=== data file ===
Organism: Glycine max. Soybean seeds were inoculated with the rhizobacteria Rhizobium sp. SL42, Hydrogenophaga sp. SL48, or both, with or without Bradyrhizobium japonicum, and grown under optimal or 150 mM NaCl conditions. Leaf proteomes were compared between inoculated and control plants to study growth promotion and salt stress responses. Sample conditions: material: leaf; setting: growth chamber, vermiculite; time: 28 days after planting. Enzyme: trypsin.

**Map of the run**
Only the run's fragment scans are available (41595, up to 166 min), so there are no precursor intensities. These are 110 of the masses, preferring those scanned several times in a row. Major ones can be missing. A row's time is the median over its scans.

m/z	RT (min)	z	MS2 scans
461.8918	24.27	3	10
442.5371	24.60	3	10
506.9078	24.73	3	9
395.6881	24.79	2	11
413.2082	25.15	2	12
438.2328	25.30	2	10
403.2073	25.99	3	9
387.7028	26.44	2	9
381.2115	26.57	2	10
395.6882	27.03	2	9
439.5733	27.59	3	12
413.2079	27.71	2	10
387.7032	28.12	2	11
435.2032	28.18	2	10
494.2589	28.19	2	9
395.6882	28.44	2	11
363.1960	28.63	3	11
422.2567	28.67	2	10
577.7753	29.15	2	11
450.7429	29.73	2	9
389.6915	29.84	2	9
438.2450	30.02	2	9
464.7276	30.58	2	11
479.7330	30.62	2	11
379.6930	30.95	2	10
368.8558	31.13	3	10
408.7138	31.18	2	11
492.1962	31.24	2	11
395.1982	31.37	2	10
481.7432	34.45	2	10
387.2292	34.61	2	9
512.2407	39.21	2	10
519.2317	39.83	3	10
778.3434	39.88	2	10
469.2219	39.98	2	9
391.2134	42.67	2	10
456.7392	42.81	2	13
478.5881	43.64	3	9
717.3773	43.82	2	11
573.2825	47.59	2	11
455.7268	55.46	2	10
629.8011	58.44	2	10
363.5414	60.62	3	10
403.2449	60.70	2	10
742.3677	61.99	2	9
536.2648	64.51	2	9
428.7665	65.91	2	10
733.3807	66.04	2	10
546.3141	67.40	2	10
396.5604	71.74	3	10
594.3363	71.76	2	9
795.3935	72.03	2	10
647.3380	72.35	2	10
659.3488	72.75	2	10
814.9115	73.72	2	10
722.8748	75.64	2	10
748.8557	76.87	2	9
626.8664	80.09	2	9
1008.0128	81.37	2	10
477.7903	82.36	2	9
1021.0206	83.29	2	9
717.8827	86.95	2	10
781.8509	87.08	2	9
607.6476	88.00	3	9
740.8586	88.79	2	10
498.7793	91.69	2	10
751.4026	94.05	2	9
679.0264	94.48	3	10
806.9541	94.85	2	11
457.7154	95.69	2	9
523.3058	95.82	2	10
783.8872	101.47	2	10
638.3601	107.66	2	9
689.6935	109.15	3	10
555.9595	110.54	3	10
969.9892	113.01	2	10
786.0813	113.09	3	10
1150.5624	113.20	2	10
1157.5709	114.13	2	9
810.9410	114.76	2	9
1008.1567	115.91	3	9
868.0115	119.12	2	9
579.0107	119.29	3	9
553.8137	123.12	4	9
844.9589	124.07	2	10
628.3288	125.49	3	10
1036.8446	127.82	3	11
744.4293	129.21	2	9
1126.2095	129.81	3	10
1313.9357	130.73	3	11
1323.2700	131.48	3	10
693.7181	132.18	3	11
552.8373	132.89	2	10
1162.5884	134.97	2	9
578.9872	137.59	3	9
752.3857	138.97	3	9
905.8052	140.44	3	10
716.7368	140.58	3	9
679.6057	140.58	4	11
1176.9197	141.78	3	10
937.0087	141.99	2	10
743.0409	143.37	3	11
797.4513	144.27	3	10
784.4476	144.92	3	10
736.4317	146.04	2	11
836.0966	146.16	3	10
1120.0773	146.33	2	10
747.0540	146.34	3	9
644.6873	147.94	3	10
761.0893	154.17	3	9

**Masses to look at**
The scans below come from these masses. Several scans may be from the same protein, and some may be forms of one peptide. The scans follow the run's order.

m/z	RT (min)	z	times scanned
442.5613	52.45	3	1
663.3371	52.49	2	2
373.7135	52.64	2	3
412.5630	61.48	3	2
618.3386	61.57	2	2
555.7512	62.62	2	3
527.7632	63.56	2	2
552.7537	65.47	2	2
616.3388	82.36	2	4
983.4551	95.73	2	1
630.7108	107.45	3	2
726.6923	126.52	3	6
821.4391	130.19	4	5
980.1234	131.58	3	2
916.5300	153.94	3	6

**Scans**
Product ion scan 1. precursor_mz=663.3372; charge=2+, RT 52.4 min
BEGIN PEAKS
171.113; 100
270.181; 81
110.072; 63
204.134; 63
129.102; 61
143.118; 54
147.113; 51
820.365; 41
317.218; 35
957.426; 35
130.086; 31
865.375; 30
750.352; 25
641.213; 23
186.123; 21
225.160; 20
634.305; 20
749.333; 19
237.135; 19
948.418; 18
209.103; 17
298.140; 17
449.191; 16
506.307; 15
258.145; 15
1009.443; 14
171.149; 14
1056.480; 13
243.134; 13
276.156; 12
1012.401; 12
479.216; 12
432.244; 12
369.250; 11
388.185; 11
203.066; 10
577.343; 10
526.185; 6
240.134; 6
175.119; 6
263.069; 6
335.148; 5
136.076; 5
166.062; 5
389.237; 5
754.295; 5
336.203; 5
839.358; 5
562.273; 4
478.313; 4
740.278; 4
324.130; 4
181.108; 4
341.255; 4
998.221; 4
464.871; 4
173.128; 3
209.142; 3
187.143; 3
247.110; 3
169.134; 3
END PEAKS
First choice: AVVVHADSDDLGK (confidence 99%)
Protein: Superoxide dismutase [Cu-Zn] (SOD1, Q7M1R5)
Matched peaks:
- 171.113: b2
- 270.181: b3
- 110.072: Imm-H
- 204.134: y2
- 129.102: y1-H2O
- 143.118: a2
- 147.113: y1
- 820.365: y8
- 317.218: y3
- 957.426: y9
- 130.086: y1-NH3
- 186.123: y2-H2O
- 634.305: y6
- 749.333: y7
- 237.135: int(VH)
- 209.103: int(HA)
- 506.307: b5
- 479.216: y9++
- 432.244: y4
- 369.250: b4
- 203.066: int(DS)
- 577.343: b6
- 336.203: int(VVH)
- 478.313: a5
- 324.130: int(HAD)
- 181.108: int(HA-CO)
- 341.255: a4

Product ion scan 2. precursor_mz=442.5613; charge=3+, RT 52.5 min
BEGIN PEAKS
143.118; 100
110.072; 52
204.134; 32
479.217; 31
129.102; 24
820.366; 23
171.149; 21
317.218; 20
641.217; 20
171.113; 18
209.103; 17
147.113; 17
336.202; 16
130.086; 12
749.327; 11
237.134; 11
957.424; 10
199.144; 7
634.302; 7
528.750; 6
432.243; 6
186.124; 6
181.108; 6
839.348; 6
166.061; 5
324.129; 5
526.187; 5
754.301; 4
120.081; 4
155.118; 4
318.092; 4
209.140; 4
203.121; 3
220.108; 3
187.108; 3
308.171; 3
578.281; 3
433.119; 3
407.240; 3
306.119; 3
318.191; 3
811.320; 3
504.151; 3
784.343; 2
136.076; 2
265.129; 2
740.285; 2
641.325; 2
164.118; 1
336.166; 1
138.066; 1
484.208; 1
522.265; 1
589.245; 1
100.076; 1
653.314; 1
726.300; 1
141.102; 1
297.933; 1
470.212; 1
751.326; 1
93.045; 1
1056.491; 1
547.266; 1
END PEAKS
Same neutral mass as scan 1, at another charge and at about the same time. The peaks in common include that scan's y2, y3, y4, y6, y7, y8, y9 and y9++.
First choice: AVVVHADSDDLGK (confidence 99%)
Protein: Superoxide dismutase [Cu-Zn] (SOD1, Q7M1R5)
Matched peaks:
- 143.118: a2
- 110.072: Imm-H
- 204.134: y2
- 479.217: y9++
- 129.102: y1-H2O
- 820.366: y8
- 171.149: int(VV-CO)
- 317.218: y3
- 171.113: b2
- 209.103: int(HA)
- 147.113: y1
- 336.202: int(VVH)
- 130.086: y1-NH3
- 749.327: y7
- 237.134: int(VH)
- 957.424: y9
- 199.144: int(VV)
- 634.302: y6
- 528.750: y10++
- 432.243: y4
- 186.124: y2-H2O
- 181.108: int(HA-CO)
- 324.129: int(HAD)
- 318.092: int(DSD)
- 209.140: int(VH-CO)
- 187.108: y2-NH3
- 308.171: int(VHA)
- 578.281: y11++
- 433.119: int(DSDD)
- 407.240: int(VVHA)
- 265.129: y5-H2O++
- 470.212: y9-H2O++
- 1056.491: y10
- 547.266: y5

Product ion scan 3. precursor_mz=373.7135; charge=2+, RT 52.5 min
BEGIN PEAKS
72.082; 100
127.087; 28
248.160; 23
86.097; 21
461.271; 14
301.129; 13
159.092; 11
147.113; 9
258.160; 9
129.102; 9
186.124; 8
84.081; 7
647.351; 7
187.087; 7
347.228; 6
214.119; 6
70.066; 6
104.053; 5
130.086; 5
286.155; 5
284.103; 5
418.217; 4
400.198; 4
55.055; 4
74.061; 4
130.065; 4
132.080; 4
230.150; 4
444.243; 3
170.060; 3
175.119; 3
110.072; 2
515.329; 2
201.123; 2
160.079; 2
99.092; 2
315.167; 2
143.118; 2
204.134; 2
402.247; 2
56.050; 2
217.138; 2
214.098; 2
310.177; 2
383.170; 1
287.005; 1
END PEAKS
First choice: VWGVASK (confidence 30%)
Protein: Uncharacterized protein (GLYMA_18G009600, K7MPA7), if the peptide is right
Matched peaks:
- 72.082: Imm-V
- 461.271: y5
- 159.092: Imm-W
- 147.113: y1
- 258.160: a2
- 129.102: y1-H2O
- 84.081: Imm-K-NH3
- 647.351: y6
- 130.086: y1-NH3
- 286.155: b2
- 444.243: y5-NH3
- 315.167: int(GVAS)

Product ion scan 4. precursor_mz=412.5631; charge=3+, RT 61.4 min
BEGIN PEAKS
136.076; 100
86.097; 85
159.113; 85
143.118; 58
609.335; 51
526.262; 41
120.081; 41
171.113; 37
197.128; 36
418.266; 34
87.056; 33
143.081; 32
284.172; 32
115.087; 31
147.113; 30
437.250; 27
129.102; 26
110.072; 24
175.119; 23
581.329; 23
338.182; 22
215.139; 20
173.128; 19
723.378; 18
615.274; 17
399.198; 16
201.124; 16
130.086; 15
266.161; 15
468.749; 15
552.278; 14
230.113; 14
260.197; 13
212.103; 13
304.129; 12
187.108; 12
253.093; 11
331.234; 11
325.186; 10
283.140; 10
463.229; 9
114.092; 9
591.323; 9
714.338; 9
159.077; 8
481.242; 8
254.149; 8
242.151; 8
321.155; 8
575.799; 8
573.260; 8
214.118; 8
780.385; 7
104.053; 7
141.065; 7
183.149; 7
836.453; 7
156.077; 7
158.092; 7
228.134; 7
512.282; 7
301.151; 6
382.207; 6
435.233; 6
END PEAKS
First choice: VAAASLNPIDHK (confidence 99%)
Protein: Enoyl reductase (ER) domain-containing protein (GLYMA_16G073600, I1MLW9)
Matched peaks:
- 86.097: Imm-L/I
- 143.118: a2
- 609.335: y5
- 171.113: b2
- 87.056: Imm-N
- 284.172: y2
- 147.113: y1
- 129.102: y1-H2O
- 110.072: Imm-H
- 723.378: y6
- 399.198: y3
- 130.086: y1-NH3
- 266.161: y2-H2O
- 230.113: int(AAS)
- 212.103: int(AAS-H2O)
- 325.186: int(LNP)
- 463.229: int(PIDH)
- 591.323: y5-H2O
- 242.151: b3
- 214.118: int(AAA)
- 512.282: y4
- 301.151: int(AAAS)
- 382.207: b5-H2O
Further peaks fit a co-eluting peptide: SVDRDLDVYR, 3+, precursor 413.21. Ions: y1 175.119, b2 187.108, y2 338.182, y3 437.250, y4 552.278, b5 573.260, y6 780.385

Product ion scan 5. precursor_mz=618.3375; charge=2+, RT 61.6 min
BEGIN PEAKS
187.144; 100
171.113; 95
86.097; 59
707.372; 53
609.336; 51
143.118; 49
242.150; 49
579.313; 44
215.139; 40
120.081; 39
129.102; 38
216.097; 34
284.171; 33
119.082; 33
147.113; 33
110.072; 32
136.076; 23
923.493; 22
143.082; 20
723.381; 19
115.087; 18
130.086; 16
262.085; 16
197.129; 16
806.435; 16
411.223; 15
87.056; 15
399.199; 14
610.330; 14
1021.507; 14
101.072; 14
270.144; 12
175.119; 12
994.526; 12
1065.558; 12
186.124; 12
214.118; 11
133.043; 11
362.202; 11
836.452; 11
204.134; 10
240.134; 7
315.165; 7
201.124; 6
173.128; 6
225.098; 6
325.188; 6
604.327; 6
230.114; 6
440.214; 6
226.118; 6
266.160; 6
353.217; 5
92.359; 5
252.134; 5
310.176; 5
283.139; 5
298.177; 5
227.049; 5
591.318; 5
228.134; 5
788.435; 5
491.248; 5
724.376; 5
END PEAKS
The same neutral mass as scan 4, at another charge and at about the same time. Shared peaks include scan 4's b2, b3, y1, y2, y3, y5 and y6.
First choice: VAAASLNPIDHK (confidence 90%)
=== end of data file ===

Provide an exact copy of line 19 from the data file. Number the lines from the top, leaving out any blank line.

494.2589	28.19	2	9